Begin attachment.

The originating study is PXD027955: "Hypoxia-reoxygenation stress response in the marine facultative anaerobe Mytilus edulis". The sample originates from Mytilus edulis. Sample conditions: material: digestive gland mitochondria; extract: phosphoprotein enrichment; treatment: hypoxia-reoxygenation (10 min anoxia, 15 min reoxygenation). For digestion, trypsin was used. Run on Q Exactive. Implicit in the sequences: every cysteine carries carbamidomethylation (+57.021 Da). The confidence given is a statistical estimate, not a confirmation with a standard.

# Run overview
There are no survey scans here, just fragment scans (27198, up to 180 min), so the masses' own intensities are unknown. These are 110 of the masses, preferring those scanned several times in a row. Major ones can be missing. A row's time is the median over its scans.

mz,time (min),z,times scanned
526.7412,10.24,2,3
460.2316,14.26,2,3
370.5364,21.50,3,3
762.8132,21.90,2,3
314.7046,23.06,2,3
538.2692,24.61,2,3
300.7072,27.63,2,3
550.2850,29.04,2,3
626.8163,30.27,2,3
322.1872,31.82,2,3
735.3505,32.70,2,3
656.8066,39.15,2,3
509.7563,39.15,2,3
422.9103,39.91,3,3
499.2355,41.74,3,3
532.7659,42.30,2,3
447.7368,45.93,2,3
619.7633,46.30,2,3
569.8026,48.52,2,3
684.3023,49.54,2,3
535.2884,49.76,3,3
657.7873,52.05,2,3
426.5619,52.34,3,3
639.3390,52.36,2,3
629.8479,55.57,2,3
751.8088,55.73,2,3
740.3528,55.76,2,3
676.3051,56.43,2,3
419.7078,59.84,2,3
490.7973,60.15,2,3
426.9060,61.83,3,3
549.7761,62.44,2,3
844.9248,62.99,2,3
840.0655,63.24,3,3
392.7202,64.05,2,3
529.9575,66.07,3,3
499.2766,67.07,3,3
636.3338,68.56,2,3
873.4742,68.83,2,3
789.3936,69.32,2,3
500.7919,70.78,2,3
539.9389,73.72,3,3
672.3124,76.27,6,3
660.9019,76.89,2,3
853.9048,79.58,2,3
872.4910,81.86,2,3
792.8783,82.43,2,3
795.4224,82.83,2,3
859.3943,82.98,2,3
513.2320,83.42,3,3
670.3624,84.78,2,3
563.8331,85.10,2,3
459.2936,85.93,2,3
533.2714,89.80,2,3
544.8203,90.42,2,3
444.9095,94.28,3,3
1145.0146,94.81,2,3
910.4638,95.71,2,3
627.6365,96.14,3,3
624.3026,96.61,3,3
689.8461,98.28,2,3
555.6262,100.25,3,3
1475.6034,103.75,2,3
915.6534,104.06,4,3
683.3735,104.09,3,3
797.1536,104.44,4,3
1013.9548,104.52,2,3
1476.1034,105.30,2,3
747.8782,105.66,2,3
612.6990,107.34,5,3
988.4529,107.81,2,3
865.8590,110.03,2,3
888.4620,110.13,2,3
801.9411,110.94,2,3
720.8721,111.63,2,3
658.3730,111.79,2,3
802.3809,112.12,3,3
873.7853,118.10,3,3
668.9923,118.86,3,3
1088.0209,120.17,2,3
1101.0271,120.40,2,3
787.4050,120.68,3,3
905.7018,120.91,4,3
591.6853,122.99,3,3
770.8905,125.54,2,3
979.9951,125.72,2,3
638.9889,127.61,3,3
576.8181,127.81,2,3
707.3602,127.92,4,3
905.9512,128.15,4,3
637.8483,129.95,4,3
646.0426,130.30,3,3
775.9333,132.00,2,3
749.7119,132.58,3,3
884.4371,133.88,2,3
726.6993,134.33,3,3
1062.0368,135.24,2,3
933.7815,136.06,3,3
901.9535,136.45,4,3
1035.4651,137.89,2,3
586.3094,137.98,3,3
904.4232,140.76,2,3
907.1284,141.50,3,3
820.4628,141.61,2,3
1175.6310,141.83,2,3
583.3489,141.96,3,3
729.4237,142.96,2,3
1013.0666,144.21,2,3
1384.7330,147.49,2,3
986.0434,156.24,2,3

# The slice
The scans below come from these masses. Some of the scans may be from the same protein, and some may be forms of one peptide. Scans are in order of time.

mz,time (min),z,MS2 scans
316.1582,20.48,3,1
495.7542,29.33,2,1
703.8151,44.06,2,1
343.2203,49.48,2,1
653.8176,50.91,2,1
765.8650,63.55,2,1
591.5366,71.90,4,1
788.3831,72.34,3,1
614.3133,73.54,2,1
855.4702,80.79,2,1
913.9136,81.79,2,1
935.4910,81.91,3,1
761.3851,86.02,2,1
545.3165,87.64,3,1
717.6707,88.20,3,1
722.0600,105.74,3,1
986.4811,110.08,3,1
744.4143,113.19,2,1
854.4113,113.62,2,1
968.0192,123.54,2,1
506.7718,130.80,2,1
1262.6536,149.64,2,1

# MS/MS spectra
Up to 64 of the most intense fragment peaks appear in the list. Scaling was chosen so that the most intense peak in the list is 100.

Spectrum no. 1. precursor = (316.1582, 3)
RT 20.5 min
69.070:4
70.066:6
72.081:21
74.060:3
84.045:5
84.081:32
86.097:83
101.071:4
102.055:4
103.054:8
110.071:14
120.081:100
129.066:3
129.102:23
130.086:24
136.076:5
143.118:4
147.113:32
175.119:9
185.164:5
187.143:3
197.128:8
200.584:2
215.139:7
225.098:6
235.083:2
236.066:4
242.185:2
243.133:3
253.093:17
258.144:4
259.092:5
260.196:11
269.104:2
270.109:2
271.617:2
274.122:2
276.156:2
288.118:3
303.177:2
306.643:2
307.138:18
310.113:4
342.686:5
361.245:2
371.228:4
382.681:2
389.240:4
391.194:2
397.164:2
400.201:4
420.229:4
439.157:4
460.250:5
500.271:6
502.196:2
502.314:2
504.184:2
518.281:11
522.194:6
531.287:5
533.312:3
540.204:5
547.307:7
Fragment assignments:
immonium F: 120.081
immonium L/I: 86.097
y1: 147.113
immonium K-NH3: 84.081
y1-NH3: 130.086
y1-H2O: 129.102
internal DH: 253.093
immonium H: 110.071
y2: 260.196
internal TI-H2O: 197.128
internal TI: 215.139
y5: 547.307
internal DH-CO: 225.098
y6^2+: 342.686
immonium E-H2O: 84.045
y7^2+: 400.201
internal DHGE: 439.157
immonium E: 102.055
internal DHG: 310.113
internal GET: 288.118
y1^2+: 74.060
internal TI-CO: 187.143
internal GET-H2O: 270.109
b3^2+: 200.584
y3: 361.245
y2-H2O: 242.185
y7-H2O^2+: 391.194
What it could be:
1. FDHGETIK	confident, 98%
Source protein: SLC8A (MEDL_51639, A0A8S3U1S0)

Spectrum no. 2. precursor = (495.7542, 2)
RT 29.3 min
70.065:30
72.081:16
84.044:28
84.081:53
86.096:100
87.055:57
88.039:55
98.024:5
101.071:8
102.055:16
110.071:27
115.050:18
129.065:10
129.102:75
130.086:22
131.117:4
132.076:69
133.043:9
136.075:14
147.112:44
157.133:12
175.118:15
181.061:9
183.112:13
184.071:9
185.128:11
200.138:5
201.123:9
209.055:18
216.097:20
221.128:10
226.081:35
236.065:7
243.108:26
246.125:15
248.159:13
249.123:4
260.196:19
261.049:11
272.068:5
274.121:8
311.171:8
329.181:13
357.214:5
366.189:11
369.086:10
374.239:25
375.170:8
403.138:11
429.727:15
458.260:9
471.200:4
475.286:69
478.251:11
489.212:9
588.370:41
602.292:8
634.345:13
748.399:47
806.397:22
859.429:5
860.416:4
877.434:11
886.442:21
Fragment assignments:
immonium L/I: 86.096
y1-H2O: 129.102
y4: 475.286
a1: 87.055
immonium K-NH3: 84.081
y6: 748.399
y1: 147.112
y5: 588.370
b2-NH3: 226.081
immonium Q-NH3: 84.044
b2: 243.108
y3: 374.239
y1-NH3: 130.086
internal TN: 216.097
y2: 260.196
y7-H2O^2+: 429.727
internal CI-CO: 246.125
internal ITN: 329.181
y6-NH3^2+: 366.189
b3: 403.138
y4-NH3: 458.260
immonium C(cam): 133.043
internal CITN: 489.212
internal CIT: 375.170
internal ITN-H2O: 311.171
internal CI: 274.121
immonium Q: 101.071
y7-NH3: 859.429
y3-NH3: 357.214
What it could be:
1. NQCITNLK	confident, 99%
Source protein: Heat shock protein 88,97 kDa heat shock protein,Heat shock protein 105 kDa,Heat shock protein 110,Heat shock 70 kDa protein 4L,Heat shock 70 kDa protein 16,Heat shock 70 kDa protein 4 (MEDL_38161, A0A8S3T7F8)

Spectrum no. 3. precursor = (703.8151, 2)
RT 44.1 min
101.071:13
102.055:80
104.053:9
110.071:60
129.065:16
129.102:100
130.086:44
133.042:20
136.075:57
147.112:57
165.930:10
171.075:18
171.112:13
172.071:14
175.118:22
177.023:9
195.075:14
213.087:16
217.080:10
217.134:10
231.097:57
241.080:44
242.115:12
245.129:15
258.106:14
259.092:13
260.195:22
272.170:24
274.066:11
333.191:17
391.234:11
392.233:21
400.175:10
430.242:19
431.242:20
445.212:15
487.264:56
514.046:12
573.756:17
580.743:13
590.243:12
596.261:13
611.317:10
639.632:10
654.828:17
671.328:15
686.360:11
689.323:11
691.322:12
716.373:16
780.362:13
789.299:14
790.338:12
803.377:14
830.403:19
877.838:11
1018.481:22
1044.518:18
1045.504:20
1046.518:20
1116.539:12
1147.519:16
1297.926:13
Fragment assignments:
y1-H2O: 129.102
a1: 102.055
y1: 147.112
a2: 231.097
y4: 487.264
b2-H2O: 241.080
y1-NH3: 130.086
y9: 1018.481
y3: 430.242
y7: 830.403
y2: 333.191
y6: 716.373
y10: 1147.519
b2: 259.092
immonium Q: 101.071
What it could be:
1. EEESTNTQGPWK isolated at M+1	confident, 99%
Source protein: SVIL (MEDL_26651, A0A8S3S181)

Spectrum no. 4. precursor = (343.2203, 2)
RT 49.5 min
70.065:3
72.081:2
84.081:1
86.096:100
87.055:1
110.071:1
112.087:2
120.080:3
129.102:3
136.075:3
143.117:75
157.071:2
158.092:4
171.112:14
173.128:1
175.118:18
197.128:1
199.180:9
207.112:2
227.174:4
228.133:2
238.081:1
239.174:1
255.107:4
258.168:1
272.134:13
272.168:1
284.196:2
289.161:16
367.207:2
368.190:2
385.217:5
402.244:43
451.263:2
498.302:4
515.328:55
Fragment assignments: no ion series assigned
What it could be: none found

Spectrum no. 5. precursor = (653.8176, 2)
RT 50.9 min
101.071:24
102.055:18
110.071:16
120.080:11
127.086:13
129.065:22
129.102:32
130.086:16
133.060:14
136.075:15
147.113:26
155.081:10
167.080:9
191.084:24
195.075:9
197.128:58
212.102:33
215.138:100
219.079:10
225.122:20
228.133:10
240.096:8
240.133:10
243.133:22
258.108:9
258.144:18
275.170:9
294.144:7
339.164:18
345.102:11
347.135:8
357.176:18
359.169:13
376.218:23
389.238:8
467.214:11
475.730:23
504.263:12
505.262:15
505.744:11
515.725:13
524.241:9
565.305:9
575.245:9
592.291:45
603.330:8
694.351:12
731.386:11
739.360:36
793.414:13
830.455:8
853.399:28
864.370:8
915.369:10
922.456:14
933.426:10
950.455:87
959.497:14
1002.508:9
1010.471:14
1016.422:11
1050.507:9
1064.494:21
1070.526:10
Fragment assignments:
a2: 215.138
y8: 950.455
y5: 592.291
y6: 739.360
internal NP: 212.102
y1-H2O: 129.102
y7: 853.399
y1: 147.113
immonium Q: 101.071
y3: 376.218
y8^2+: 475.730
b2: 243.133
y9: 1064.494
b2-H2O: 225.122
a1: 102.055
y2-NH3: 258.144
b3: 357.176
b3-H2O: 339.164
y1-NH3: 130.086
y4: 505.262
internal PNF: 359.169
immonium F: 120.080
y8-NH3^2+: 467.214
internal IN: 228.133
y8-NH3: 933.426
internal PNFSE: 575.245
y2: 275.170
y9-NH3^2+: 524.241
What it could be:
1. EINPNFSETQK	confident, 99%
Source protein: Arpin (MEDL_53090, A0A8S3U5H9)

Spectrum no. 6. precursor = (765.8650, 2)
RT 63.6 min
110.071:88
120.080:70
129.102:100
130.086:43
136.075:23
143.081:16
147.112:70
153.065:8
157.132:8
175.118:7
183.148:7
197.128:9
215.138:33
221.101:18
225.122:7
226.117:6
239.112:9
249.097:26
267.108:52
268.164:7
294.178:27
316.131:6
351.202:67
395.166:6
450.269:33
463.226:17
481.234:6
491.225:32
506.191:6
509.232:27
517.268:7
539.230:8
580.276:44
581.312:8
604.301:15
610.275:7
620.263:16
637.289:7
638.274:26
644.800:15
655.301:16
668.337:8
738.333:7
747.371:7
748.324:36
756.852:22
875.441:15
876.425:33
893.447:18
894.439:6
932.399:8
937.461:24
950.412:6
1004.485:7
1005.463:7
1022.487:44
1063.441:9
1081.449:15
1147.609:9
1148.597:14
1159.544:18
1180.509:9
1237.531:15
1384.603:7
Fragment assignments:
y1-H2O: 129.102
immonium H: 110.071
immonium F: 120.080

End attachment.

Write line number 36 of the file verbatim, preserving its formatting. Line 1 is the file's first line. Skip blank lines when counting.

549.7761,62.44,2,3